accountants and business advisers
13 Jan 2020
The 21st century holiday Grinch is now a “smart” TV (or any other “smart” household product) nosing into your family’s privacy. The new Scrooge is represented by ransomware cybercriminals trying to waste your resources and/or steal your money. Enter, the Elf on a Shelf. He’s watching everything ‒ while reading Cyber Roundup ‒ and suggesting that you remain tech vigilant and get us involved. We can keep you alert to cybercrimes and, if asked, can provide your organization with our expertise in risk assessment and mitigation.
Joy and peace to all our readers.
The following is a rundown of what happened during the month of November 2019. We welcome your comments, insights and questions.
The FBI offers a number of considerations to protect yourself and your family at this link here.
Tom’s Takeaway: While the FBI article specifically focuses on smart TVs, we should take this time to remind ourselves that any device that is “smart” poses a risk. If connected to the internet in any way, there are specific considerations you should have not only from a security perspective but a privacy perspective. The smartwatch is a prime example of that consideration. While I think smart technology is certainly interesting, I personally am still OK with having to use a remote to change the TV channel. You ‒ as a consumer, now armed with the awareness of the risk ‒ will also have to make the determination of how smart and exactly what smart devices you are comfortable with in your home used by you and your family.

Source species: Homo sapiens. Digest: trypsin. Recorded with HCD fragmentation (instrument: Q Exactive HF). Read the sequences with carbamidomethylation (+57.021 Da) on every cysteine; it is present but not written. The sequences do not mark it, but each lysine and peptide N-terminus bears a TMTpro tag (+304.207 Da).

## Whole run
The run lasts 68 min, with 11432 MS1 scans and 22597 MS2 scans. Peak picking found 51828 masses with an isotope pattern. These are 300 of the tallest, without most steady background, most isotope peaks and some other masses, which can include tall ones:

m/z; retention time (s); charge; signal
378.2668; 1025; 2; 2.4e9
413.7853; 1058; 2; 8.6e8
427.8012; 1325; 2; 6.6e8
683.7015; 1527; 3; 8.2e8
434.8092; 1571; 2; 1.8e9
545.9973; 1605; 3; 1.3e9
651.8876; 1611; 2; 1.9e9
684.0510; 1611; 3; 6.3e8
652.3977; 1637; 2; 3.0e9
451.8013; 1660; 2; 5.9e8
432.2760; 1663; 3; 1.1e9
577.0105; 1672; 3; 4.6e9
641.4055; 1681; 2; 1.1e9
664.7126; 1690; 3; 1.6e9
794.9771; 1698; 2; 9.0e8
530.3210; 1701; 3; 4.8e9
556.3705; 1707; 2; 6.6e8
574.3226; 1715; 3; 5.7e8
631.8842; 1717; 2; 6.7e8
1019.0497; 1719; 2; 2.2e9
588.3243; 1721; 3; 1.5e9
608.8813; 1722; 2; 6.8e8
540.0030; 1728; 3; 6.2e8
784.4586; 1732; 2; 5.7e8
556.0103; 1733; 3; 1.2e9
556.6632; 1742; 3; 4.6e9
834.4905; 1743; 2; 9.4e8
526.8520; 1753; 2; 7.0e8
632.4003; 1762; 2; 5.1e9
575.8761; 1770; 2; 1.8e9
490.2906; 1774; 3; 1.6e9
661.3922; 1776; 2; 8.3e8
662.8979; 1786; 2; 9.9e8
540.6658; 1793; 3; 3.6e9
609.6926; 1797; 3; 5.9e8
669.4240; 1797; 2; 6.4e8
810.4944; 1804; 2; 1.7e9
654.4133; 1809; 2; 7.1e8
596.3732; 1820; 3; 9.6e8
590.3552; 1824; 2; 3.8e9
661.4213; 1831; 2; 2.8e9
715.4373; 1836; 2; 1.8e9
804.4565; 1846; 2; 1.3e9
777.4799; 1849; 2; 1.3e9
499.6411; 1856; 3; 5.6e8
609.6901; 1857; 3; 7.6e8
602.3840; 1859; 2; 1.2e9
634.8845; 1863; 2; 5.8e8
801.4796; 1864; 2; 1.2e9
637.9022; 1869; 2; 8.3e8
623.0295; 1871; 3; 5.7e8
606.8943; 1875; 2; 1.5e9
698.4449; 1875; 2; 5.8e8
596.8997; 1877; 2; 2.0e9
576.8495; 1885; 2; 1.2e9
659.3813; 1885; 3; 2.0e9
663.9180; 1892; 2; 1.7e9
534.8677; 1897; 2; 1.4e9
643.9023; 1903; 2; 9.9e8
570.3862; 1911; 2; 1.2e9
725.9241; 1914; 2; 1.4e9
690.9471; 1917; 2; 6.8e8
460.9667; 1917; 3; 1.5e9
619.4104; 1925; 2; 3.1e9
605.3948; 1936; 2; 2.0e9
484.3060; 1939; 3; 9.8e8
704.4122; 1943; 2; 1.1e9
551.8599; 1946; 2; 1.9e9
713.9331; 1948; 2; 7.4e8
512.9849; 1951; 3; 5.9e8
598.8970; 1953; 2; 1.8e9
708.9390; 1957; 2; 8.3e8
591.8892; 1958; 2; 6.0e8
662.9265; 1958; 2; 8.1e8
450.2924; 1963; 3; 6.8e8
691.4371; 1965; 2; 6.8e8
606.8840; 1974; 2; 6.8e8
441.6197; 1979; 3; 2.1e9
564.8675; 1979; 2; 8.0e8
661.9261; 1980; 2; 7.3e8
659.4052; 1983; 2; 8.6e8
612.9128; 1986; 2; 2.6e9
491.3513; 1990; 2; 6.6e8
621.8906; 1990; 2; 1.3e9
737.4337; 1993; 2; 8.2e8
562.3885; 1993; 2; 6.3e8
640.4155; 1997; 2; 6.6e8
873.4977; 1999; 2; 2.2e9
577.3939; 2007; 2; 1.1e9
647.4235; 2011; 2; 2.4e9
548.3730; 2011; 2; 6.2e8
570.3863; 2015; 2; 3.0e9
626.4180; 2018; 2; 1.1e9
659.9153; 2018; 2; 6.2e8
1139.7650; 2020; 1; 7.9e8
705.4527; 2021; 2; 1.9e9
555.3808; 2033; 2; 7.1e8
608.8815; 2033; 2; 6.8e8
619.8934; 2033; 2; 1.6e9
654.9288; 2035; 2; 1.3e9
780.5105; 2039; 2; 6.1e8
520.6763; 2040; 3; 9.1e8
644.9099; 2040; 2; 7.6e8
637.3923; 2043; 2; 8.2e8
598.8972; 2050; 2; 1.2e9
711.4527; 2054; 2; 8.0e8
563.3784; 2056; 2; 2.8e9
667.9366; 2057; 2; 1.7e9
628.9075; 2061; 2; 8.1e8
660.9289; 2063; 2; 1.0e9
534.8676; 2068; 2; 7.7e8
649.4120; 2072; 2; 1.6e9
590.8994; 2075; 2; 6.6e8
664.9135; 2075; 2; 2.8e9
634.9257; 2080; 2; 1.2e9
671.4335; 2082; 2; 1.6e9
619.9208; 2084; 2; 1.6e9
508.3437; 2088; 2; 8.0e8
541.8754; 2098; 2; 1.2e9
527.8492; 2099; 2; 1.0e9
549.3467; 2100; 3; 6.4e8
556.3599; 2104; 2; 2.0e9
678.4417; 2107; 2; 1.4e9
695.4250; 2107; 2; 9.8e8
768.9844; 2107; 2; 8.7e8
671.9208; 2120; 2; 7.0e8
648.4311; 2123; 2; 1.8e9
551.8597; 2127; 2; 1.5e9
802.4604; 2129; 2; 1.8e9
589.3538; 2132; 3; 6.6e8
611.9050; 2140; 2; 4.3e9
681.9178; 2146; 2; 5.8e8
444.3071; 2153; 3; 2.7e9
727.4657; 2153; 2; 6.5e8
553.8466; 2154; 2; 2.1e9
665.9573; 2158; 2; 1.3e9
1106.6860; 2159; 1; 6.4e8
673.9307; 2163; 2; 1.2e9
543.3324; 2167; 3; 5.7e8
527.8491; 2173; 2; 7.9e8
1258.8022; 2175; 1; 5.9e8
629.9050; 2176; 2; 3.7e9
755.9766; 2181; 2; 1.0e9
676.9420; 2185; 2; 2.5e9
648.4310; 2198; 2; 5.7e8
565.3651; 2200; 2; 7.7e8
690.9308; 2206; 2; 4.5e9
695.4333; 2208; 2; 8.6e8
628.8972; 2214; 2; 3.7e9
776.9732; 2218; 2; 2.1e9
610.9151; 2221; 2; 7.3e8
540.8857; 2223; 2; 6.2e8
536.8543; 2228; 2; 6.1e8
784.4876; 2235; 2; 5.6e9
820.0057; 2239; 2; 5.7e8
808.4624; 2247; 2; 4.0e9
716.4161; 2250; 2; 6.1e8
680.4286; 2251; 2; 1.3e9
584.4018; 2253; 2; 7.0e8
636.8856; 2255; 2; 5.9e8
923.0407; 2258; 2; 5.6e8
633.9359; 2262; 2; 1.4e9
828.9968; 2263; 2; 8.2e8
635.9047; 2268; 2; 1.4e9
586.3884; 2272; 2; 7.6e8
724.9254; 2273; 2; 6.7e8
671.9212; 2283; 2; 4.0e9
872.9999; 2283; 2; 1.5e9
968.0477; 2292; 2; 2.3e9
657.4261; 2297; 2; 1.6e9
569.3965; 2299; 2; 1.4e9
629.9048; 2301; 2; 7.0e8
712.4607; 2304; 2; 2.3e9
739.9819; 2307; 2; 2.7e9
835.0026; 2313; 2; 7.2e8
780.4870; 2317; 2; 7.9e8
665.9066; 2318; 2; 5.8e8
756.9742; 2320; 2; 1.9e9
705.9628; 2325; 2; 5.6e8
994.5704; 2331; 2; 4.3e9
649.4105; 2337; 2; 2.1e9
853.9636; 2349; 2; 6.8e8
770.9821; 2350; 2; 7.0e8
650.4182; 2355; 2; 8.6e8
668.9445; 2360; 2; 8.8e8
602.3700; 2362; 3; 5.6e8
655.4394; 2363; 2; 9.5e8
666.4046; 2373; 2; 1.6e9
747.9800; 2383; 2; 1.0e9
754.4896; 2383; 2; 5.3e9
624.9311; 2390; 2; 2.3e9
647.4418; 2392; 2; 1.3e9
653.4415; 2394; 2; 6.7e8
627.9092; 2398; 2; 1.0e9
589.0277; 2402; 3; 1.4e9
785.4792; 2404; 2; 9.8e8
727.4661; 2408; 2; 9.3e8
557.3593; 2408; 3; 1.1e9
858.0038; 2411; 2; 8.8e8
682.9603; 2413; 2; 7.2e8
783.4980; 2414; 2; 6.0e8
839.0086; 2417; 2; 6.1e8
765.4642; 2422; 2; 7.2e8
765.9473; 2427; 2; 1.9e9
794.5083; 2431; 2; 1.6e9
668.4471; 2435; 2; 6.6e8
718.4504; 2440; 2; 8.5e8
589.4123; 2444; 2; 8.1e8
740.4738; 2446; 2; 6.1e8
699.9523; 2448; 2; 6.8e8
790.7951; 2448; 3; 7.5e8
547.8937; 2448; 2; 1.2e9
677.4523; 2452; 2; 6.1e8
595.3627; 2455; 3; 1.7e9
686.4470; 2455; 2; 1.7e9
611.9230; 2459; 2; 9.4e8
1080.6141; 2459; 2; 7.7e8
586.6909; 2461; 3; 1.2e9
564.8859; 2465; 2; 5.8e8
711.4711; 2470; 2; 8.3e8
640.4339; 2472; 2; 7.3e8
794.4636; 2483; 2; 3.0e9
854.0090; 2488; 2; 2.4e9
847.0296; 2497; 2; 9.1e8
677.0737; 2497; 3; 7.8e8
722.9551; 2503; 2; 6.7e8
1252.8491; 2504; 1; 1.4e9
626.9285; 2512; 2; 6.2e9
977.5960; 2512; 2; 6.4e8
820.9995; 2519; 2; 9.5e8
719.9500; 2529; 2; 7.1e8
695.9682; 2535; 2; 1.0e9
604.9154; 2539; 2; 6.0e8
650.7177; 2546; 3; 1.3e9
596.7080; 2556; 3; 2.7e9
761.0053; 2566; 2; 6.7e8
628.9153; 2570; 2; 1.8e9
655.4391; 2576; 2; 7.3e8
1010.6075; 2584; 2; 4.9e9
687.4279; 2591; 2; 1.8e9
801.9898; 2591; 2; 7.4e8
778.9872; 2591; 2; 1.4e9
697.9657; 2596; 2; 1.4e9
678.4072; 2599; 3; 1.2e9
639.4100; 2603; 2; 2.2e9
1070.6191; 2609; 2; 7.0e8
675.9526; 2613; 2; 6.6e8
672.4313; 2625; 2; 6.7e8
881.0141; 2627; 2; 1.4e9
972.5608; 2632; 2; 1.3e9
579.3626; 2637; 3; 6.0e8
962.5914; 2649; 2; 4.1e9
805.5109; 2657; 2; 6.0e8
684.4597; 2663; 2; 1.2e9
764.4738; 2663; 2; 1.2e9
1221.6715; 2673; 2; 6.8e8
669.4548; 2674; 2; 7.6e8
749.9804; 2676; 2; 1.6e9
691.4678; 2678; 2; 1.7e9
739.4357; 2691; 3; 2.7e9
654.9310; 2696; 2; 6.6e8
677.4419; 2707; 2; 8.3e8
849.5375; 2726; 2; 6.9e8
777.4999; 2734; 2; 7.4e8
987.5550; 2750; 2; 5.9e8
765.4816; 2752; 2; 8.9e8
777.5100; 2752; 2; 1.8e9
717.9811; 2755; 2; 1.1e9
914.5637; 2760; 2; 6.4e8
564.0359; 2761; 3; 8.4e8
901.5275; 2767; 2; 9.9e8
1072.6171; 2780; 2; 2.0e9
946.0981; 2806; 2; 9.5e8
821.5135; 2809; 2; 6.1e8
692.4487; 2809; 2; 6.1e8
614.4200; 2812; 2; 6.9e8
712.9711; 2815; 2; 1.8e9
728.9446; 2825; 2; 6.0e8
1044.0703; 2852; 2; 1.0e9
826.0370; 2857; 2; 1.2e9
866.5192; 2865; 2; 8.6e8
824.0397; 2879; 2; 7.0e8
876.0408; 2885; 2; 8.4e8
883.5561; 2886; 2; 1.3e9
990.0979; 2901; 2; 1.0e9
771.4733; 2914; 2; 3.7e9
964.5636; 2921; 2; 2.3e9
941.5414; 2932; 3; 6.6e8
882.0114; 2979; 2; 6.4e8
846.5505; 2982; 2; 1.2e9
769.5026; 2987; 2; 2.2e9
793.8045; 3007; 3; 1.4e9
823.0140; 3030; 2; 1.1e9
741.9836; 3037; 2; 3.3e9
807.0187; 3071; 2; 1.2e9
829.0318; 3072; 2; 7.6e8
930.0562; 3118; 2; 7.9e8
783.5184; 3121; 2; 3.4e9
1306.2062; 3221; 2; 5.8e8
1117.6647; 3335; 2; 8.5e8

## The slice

Tom’s Takeaway: As we have noted throughout our Roundups this year, the cyber criminals have made cloud providers and IT managed service providers (MSPs) focal points. As with anything, cloud providers and IT MSPs can offer a lot of value and help better manage certain risk; however, they also introduce new types of risk. What is critical is that the users of these services identify and account for that risk. When we work with any health care provider and facilitate risk assessments, part of our approach is to evaluate any critical dependencies on third parties and determine the reasonableness of the plans, should they exist, in continuing without those third parties. While operations may certainly slow down, what is important is that they continue. In the context of healthcare providers, that can be a life or death situation.
Tom’s Takeaway: If you are a covered entity under HIPAA (i.e., you are required to be in compliance with HIPAA), we can’t overemphasize the importance of completing a true risk assessment. One of the key conversations we often have with our health care clients is whether or not they have done a true risk assessment that will meet the requirements set forth by the OCR. Should you be subject to a breach or an audit, OCR will push heavily on the existence and completeness of the risk assessment. Should you need assistance in evaluating the sufficiency of your risk assessment or in conducting a vigorous risk assessment, we would be happy to help.
Tom’s Takeaway: If you operate a business that requires the handling of sensitive data, you have not only a legal responsibility, but a moral and social responsibility to protect that data. This lawsuit by the FTC makes the legal aspect clear. While I understand that cybersecurity is not traditionally considered core to a business, in many cases, it needs to be. Whether operating a business that is for profit or not-for-profit, there needs to be an understanding and management of the risk of the data processed and the dependency on the systems you utilize. Security doesn’t necessarily need to be expensive, it needs to be effective. But before you can manage the risk, you need to understand it. If, as a board member, a senior executive, or an IT provider, you need assistance in understanding and managing that risk, we are here to help.
Source: PKF O'Connor Davies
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